I carry mostly a snub nose .357 for the critters living where I hike. Mtn lion and black bear being the biggest predator. If I was hiking in grizzly country, i would carry either a .44 or a .454.
 

Rockskipper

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The Univ. of Montana has done research on which is most effective and found bear spray results in fewer human maulings. Can't provide a link as I'm in my rig in front of McDuck's and it's hot, but you can search on it.
 

Bob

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Mar 3, 2013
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If you have to use a lightweight .44 on a charging bear, the last thing you will notice is recoil.

Facing a grizzly with any handgun less than a .44 is pretty much useless, so you have to use something powerful enough to do the job and compact enough to carry "comfortably." Sometimes a 12 gauge with 3" slugs or a 45-70 lever action is too much to carry.

I carry mostly a snub nose .357 for the critters living where I hike. Mtn lion and black bear being the biggest predator. If I was hiking in grizzly country, i would carry either a .44 or a .454.
Not me....I'd carry bear spray.... works Griz, blacks, even moose .... Probly others as well. I've heard MTN lions don't like Metallica played loud
 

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Wyatt Carson

Desert Vagabond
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Apr 15, 2015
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272
It’s human nature to worry a bit about bears for sure. We were sitting in a desert canyon a couple weeks ago, in our Helinox Ground chairs back on our heels sipping some Lychee Green organic tea freshly brewed when I saw a strange thing about 30’ in front of us. It did not move like a javalina and the wrong color for a lion. At the sight of rounded fuzzy ears I said Is That a Bear? It raised right up and gave us a long, hard stare as girlfriend said Oh My God!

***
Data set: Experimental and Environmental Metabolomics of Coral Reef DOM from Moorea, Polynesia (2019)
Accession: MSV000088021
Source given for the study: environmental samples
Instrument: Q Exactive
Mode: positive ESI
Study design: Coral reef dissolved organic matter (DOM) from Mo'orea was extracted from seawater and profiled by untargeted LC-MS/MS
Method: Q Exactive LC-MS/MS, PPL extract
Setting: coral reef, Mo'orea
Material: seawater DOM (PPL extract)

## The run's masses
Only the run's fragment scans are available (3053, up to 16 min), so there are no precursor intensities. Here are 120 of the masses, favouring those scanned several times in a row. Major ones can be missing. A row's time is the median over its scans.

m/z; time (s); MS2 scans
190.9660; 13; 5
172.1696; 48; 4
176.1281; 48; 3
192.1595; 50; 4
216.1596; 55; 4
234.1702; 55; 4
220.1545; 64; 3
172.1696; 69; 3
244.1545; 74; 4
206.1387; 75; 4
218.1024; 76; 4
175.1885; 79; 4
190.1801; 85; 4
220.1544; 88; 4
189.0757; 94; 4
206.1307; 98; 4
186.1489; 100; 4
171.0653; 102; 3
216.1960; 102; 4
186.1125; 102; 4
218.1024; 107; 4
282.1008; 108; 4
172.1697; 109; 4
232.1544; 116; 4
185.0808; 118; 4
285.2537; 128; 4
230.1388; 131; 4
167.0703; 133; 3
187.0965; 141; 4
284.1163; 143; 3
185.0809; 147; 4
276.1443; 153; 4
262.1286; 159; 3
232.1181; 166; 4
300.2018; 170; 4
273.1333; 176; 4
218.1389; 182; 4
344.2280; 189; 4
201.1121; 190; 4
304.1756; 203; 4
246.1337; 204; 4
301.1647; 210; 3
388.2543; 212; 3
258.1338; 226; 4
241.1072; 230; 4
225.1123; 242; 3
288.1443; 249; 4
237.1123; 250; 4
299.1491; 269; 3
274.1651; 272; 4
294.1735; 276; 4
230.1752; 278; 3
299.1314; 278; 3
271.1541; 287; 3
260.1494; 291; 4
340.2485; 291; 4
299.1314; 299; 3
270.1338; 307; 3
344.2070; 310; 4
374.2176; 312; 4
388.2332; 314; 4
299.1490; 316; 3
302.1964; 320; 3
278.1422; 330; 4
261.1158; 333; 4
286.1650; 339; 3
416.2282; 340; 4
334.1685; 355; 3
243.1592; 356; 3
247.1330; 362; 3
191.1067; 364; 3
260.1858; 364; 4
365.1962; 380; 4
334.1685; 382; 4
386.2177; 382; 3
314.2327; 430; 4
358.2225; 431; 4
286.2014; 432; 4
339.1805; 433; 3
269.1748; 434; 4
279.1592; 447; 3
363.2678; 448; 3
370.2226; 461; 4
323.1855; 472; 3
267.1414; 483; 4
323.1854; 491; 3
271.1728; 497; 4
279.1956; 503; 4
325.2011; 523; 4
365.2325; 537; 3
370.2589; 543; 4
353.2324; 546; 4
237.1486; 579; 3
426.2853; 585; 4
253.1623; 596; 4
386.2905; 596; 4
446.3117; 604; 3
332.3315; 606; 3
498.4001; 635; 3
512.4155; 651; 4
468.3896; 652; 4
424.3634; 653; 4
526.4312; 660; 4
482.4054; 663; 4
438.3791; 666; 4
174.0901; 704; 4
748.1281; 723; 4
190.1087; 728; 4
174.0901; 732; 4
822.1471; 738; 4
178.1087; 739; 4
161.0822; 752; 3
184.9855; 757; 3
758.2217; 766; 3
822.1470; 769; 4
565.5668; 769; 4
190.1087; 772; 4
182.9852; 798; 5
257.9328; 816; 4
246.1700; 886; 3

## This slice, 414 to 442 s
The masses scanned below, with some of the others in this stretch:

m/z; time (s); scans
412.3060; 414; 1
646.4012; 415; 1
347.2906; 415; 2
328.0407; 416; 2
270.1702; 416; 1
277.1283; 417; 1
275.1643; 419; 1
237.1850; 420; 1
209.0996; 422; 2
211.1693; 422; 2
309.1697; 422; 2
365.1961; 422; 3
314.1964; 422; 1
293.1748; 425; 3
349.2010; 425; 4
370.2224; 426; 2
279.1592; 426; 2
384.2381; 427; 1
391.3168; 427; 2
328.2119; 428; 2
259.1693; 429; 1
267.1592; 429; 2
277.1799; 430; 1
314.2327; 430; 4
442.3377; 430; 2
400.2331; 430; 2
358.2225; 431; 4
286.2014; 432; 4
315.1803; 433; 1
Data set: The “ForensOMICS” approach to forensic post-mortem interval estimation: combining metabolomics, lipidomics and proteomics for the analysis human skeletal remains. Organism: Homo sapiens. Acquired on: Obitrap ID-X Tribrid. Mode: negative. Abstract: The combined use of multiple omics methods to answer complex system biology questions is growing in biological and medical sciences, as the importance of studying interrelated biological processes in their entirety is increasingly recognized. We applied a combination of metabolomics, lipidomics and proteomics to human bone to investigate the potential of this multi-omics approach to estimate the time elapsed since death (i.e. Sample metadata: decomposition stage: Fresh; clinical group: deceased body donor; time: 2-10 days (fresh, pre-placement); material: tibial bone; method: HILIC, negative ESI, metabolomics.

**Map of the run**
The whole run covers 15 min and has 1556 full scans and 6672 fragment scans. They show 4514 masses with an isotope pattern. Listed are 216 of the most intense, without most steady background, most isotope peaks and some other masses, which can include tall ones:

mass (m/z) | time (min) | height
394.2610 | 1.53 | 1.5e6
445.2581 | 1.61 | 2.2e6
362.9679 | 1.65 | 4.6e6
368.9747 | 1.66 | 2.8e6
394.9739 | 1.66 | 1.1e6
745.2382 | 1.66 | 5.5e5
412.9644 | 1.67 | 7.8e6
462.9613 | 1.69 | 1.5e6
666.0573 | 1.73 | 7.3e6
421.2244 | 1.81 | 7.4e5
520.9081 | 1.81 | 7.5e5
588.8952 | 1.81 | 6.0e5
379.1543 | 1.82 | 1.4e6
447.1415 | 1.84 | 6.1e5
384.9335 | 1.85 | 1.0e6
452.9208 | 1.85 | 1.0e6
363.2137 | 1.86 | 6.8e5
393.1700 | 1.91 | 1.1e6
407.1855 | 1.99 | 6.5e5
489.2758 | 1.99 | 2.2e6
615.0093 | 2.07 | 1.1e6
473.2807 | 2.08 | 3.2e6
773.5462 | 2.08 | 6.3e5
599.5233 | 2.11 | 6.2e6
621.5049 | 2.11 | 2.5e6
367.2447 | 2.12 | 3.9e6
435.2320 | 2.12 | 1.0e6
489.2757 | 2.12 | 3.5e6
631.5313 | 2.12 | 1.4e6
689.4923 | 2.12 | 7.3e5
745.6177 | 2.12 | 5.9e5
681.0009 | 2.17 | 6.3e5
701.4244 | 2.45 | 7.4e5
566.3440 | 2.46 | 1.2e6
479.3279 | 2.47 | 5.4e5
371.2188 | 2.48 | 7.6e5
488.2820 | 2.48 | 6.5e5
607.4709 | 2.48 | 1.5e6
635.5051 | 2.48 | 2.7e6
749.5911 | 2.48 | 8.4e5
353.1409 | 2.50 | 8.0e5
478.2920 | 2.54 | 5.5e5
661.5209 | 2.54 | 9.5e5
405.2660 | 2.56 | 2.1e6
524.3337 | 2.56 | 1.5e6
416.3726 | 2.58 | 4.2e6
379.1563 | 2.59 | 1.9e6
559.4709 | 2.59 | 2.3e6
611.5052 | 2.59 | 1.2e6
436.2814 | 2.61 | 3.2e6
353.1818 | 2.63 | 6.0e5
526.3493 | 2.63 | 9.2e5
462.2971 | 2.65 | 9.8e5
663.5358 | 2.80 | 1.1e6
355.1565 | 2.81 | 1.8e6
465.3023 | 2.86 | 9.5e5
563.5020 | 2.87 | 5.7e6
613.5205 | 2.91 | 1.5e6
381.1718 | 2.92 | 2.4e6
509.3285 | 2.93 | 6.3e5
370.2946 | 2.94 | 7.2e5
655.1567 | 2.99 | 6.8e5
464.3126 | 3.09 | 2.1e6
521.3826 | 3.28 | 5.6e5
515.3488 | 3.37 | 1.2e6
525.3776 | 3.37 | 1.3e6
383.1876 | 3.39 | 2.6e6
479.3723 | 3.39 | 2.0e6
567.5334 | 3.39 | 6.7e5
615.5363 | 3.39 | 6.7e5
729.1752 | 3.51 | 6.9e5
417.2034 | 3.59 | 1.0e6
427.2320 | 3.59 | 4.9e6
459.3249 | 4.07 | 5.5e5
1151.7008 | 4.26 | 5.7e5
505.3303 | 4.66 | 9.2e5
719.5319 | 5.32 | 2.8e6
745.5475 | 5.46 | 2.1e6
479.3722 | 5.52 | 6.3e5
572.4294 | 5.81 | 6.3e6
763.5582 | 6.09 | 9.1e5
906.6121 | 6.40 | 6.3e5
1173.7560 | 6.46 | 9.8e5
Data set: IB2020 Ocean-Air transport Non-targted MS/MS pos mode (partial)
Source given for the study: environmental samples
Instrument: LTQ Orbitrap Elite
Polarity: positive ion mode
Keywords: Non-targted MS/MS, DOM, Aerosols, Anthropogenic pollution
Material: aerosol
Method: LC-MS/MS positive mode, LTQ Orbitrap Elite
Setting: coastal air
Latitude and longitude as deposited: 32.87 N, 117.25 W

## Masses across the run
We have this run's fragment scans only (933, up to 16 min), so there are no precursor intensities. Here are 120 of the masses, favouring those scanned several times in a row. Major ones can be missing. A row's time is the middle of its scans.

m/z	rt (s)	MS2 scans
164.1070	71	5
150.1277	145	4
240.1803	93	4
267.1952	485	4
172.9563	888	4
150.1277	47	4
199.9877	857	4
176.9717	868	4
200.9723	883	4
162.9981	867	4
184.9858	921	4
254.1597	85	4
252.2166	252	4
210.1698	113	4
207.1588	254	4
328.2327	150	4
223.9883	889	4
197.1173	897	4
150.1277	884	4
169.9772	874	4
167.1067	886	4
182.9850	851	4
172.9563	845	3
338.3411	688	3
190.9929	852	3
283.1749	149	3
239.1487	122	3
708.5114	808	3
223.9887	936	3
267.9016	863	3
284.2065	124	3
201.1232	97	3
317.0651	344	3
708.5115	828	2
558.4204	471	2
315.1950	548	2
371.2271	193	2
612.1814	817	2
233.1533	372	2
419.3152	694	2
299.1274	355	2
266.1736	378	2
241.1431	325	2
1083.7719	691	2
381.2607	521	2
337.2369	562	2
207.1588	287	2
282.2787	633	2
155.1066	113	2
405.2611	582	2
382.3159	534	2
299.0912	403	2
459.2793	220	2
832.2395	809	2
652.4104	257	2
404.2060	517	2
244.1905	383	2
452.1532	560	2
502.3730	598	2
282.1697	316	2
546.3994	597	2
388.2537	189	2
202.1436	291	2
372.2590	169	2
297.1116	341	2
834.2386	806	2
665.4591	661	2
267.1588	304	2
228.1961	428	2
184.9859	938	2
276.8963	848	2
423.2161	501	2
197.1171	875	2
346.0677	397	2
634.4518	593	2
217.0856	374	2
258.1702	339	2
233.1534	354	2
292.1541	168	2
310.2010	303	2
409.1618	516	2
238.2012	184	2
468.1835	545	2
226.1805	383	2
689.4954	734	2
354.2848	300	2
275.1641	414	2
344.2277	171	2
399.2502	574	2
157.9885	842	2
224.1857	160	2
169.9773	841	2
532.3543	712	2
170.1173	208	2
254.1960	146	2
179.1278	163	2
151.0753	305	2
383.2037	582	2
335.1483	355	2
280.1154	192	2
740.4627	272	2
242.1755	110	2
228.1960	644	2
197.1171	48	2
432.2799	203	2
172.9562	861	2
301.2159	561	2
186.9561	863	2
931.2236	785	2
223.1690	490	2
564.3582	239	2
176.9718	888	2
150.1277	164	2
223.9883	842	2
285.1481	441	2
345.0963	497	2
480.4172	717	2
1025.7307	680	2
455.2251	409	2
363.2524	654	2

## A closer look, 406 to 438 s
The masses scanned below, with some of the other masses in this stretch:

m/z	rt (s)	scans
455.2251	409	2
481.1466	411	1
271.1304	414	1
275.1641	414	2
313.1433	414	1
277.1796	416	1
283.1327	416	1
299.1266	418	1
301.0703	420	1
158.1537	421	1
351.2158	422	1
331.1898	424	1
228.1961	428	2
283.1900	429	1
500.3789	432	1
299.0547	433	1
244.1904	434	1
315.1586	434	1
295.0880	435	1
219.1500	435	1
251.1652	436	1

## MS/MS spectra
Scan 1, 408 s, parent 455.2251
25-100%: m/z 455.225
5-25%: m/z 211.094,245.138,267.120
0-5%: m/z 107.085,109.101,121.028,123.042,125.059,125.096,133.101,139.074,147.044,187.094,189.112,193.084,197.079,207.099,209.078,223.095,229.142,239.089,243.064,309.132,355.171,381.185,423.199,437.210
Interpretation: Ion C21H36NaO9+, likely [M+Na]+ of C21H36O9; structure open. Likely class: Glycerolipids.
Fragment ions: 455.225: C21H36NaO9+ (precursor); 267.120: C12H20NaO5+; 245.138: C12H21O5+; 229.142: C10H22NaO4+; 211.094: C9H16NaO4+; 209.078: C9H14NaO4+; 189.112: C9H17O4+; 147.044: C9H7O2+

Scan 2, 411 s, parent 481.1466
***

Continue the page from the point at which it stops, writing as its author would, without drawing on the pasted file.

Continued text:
This place is truly wild and we have been in there a lot, many dozens of rattlers, had a javelina walk up within 10’ of us in those same chairs but sipping fresh squeezed prickly pear fruit, tastes like watermelon.

This is the first bear we have seen down this low, seen them on all of the mountain ranges and even had one come up within arms reach one night 35 years ago but none down in the desert till now. It was a yearling and took off before we could get the camera or say boo. It does give you pause.
 

John Goering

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Sep 30, 2014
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I've come across a few people packing one of these which seems to alleviate their concerns with big animal encounters:
https://www.smith-wesson.com/firearms/model-329pd
I'm another who is in griz country just about all the time. And the 329PD is exactly what I carry but my wife always has bear spray. The trouble I have with the gun versus bear spray statistics is that all gun encounters are weighed the same, whether it was a 22 or a S&W 500 mag (I have one of those too but it isn't something you want to pack to many miles). Another huge factor in those statistics is the proficiency of the user. If you don't have time to stay proficient with a hand gun by all means leave it home! Black bears? Problem? I've been face to face with at least a half dozen on our own place and have never had to use either spray or a gun.

All that said and as noted in prior posts, you're way more likely to die in a car wreck on the way to the trailhead. But like buying insurance for auto, home, life, I'm not going into griz country without any bear insurance.